Manufacturing Bits: May 2

Patterning 1nm features; measuring snowflakes; beam splitters.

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Patterning 1nm features
The Center for Functional Nanomaterials (CFN) at the Brookhaven National Laboratory has patterned features down to 1nm using a direct-write lithography technique.

Using a scanning transmission electron microscope (STEM), researchers have patterned thin films of the polymer poly(methyl methacrylate), or PMMA, down to 1nm with a spacing between features at 11nm.

Researchers described the process as electron-beam lithography (EBL). Technically, though, an e-beam lithography tool and STEM are different. A traditional e-beam tool is used for direct-write lithography applications, while a STEM is typically used as a metrology tool.

Regardless, to accomplish this feat, researchers installed a pattern generator in the STEM. A pattern generator moves the electron beam over a sample to pattern features. The system is “a special scanning TEM with a spot size at the atomic scale,” said Vitor Manfrinato, a research associate in CFN’s electron microscopy group, in an e-mail.

With the system, researchers devised structures smaller than 5nm. This was for both gold palladium and zinc oxide materials. The gold palladium features were as small as six atoms wide, according to researchers.

A schematic showing a focused electron beam (green) shining through a polymeric film (Source: Brookhaven National Laboratory)

Using this technique, polymer films can be patterned at sizes much smaller than the 26nm effective radius of a PMMA macromolecule, according to researchers. “The polymer chains that make up a PMMA macromolecule are a million repeating monomers (molecules) long—in a film, these macromolecules are all entangled and balled up,” said Aaron Stein, a senior scientist in the electronic nanomaterials group at CFN, on the group’s Web site. “We were surprised to find that the smallest size we could pattern is well below the size of the macromolecule and nears the size of one of the monomer repeating units, as small as a single nanometer.”

Manfrinato added: “Our goal at CFN is to study how the optical, electrical, thermal, and other properties of materials change as their feature sizes get smaller. Until now, patterning materials at a single nanometer has not been possible in a controllable and efficient way.”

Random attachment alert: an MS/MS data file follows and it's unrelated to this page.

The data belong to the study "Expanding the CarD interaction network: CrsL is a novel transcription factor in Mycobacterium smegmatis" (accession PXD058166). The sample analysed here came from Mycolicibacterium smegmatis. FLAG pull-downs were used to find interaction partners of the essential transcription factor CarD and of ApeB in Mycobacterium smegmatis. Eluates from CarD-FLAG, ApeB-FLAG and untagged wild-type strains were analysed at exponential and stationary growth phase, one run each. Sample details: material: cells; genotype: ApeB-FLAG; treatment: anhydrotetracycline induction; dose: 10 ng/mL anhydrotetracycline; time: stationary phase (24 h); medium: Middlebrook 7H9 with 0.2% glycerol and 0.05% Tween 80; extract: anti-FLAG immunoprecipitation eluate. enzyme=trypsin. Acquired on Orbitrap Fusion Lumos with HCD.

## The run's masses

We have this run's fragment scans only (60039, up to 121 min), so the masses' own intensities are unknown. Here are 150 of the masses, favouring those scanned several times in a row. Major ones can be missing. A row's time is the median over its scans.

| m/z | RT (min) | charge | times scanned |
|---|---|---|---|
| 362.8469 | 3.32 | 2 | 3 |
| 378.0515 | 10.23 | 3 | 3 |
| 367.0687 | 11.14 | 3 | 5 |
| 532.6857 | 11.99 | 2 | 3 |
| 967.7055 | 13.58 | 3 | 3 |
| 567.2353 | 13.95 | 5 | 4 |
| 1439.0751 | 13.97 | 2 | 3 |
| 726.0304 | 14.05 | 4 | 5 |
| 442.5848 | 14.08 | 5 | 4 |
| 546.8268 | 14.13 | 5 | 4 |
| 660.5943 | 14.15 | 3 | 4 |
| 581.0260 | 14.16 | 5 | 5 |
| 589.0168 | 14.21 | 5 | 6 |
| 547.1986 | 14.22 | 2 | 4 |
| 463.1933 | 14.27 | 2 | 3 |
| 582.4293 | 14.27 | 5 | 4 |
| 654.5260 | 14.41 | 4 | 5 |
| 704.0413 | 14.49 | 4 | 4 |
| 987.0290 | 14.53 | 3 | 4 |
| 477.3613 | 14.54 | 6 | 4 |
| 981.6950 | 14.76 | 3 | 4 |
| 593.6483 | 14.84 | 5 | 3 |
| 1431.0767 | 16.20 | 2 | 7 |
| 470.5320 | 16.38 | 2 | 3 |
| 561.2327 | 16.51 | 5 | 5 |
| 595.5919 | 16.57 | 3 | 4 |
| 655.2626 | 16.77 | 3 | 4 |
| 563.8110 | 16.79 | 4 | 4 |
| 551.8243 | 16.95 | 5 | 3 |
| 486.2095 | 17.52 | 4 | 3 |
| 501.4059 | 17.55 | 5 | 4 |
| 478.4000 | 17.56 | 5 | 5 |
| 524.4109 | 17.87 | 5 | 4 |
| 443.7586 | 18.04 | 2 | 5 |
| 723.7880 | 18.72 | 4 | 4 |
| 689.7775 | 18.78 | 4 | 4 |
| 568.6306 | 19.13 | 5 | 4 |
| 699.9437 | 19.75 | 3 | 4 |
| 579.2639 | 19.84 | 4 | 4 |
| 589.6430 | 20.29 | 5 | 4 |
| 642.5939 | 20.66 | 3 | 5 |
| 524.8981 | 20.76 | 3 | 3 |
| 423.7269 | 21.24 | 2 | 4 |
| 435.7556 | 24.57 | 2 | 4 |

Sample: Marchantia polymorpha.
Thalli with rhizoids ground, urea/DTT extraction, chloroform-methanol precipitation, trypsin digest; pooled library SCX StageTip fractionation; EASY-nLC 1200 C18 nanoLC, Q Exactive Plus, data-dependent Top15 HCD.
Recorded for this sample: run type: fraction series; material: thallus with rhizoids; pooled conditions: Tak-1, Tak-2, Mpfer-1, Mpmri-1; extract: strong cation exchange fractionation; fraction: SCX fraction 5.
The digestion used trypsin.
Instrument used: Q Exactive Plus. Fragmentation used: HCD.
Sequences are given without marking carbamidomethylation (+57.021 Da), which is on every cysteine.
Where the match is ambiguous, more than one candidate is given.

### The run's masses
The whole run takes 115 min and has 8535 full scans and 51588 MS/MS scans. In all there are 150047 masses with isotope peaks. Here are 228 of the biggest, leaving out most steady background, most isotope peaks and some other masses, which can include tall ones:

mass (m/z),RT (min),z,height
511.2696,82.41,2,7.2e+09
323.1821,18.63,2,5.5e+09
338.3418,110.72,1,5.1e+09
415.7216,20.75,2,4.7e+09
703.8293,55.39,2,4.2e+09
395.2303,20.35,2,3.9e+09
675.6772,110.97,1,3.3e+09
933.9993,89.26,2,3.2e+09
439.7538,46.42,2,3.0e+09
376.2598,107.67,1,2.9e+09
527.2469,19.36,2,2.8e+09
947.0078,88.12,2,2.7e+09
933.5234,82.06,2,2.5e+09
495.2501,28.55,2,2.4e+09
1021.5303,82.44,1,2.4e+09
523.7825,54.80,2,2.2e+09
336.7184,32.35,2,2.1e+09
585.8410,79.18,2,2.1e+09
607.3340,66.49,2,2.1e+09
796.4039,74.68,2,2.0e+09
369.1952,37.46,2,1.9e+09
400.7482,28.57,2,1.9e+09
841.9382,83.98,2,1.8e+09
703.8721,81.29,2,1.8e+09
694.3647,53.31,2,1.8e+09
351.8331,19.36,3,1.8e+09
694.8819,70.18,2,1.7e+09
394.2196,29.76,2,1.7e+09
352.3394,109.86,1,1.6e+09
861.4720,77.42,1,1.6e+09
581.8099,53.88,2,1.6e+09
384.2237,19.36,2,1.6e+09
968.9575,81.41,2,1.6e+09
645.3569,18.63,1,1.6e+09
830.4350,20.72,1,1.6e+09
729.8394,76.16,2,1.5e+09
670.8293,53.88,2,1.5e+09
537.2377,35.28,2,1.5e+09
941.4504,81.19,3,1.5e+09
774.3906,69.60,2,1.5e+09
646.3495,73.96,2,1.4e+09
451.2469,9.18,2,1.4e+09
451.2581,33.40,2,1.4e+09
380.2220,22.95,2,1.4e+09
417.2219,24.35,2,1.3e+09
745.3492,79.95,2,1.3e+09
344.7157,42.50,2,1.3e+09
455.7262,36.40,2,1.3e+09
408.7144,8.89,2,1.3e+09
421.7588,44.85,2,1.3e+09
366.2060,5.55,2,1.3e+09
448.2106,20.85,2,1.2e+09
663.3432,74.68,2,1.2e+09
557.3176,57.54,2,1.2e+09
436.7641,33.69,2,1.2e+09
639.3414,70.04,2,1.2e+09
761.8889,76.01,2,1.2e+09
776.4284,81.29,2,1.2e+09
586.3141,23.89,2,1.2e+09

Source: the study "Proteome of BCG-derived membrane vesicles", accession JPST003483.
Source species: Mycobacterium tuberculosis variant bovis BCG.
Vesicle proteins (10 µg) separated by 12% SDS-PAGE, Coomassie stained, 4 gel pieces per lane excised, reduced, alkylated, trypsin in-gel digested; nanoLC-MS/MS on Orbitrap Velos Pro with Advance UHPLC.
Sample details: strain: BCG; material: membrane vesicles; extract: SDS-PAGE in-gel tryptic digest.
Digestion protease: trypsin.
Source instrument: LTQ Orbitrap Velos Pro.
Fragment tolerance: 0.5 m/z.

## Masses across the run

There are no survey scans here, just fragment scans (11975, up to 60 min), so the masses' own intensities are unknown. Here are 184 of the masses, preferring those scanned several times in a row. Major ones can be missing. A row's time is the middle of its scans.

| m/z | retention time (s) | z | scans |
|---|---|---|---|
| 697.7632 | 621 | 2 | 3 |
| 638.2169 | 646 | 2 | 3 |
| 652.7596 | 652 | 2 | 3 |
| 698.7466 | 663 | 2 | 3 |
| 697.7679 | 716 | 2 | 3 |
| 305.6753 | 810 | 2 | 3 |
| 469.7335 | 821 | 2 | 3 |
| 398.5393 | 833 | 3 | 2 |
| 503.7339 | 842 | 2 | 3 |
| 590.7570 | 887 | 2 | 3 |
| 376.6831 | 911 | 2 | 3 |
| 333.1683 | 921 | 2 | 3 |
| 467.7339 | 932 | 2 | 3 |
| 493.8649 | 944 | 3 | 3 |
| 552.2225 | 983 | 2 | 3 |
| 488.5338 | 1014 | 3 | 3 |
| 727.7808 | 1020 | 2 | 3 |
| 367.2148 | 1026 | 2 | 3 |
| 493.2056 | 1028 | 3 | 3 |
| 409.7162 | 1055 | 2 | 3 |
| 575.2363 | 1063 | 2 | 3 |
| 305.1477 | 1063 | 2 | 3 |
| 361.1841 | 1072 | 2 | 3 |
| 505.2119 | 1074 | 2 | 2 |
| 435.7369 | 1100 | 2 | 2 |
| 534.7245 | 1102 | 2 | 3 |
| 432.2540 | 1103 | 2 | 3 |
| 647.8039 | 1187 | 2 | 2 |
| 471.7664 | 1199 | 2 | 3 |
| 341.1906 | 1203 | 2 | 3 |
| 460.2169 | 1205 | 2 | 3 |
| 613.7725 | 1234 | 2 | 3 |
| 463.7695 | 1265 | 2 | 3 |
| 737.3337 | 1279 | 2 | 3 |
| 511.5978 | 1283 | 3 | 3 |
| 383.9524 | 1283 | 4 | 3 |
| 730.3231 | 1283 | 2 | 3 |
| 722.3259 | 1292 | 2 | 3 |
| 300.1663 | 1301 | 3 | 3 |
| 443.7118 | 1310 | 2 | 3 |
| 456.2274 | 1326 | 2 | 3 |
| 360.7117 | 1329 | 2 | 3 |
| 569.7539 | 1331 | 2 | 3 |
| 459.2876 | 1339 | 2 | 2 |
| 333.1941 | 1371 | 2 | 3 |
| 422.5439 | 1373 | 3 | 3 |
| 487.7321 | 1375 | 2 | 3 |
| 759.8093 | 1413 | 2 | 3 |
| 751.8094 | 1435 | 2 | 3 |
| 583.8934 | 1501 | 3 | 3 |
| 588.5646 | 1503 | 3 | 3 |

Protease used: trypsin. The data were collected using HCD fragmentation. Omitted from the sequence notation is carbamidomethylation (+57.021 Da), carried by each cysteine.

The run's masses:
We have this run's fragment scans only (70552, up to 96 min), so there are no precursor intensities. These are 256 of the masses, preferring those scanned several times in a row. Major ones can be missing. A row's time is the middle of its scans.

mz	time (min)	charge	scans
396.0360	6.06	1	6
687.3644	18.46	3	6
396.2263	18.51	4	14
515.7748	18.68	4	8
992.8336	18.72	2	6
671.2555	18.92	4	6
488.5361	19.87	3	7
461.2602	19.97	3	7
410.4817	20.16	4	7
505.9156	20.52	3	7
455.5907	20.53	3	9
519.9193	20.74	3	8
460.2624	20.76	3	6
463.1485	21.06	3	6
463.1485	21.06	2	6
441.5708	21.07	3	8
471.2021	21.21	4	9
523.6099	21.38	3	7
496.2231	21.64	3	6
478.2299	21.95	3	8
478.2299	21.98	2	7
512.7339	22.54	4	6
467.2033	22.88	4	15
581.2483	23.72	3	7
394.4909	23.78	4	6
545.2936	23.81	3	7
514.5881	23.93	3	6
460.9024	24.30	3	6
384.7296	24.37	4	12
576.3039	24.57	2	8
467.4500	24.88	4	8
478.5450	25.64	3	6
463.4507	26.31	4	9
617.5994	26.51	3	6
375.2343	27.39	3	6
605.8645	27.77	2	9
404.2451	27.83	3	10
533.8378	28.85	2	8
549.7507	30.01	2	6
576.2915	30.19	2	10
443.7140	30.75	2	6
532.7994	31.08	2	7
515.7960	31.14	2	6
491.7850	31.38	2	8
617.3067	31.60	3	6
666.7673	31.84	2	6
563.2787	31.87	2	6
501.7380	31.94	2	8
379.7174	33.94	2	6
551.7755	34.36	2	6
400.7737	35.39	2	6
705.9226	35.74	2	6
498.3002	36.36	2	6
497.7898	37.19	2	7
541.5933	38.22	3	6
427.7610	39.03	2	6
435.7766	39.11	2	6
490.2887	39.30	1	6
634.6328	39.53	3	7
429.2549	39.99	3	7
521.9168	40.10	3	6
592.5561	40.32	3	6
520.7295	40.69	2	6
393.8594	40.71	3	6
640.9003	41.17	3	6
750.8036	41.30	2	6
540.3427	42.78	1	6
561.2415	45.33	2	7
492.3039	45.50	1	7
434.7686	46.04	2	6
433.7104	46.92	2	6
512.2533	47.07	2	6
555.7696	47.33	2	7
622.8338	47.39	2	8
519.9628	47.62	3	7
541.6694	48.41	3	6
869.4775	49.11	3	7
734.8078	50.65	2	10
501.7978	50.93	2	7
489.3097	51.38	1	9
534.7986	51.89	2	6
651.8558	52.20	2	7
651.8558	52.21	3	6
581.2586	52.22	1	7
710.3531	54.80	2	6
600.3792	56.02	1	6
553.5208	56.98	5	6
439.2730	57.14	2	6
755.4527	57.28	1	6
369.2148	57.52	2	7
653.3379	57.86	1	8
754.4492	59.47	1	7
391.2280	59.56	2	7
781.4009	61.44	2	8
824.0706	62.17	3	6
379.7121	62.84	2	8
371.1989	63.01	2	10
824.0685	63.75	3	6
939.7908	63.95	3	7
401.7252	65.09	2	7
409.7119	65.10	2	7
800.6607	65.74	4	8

Measuring snowflakes
Using a special multi-angle camera, École Polytechnique Fédérale de Lausanne (EPFL) has gained some insights into the structures of snowflakes.

Researchers installed cameras in two locations. The first was a site near Davos, a town in the Swiss Alps. The second was Adélie Land, a site in coastal Antarctica.

At those locations, EPFL took pictures of thousands of snowflakes from three different angles at an altitude of 2,500 meters. Researchers used what they call a multi-angle snowflake camera. It makes use of three synchronized cameras, which take high-resolution images of snowflakes when they go through a metallic ring.

EPFL’s Multi-Angle Snowflake Camera (Source: LTE/EPFL)

Researchers took 3,500 of these images. Then, they developed a machine learning algorithm. The algorithm classifies the snowflake images into six main classes–planar crystals, columnar crystals, graupels, aggregates, combination of column and planar crystals, and small particles, according to EPFL.

The six families of snowflakes (Source: LTE/EPFL)

“Most of the snowflakes in the Alps are aggregates (49%), followed by small particles and graupels. However, in Antarctica, the majority were small particles (54%), followed by aggregates and graupels,” according to EPFL.

“The scientific community has been trying to improve precipitation measurement and forecast for over 50 years. We now have a pretty good understanding of the mechanisms involved in rain,” said Alexis Berne on EPFL’s site. “But snow is a lot more complicated. Many factors–like the shape, geometry and electromagnetic properties of individual snowflakes–affect how snow crystals reflect signals back to weather radars, making our task much harder. And we still don’t have a good grasp of the equivalent liquid water content of snowflakes. Our goal with this study was to better understand exactly what’s falling when it snows, so that we can eventually improve snowfall forecast at high altitudes.”

Beam splitters
Spectroscopy is a metrology technique to analyze materials. The technology splits a single beam of light into two in order to measure changes in a sample. In a system, a beam-splitter is used to separate a single beam into two separate beams. But generally, beam splitters have been limited to light beams using partially reflective glass, according to EPFL.

EPFL has developed a breakthrough in this arena. Using a 3D printer with electroplating techniques, EPFL has developed metal electrodes that can be used as a molecular beam-splitter.

The new method solves some problems. 3D printing presents no limitations on possible shapes. And the plating process enables robust elements. Researchers from EPFL started the process by developing a plastic piece using a 3D printer. The plastic piece was selectively pre-treated with a conductive layer. Some areas of the device were metallic and conductive. Still other areas were insulators.

Then, researchers electroplated a 10μm-thick metal layer on the structure, enabling them to build two electrically independent high-voltage electrodes. This, in turn, enables a beam splitter with an electrostatic hexapole guide, which transforms into two bent quadrupoles.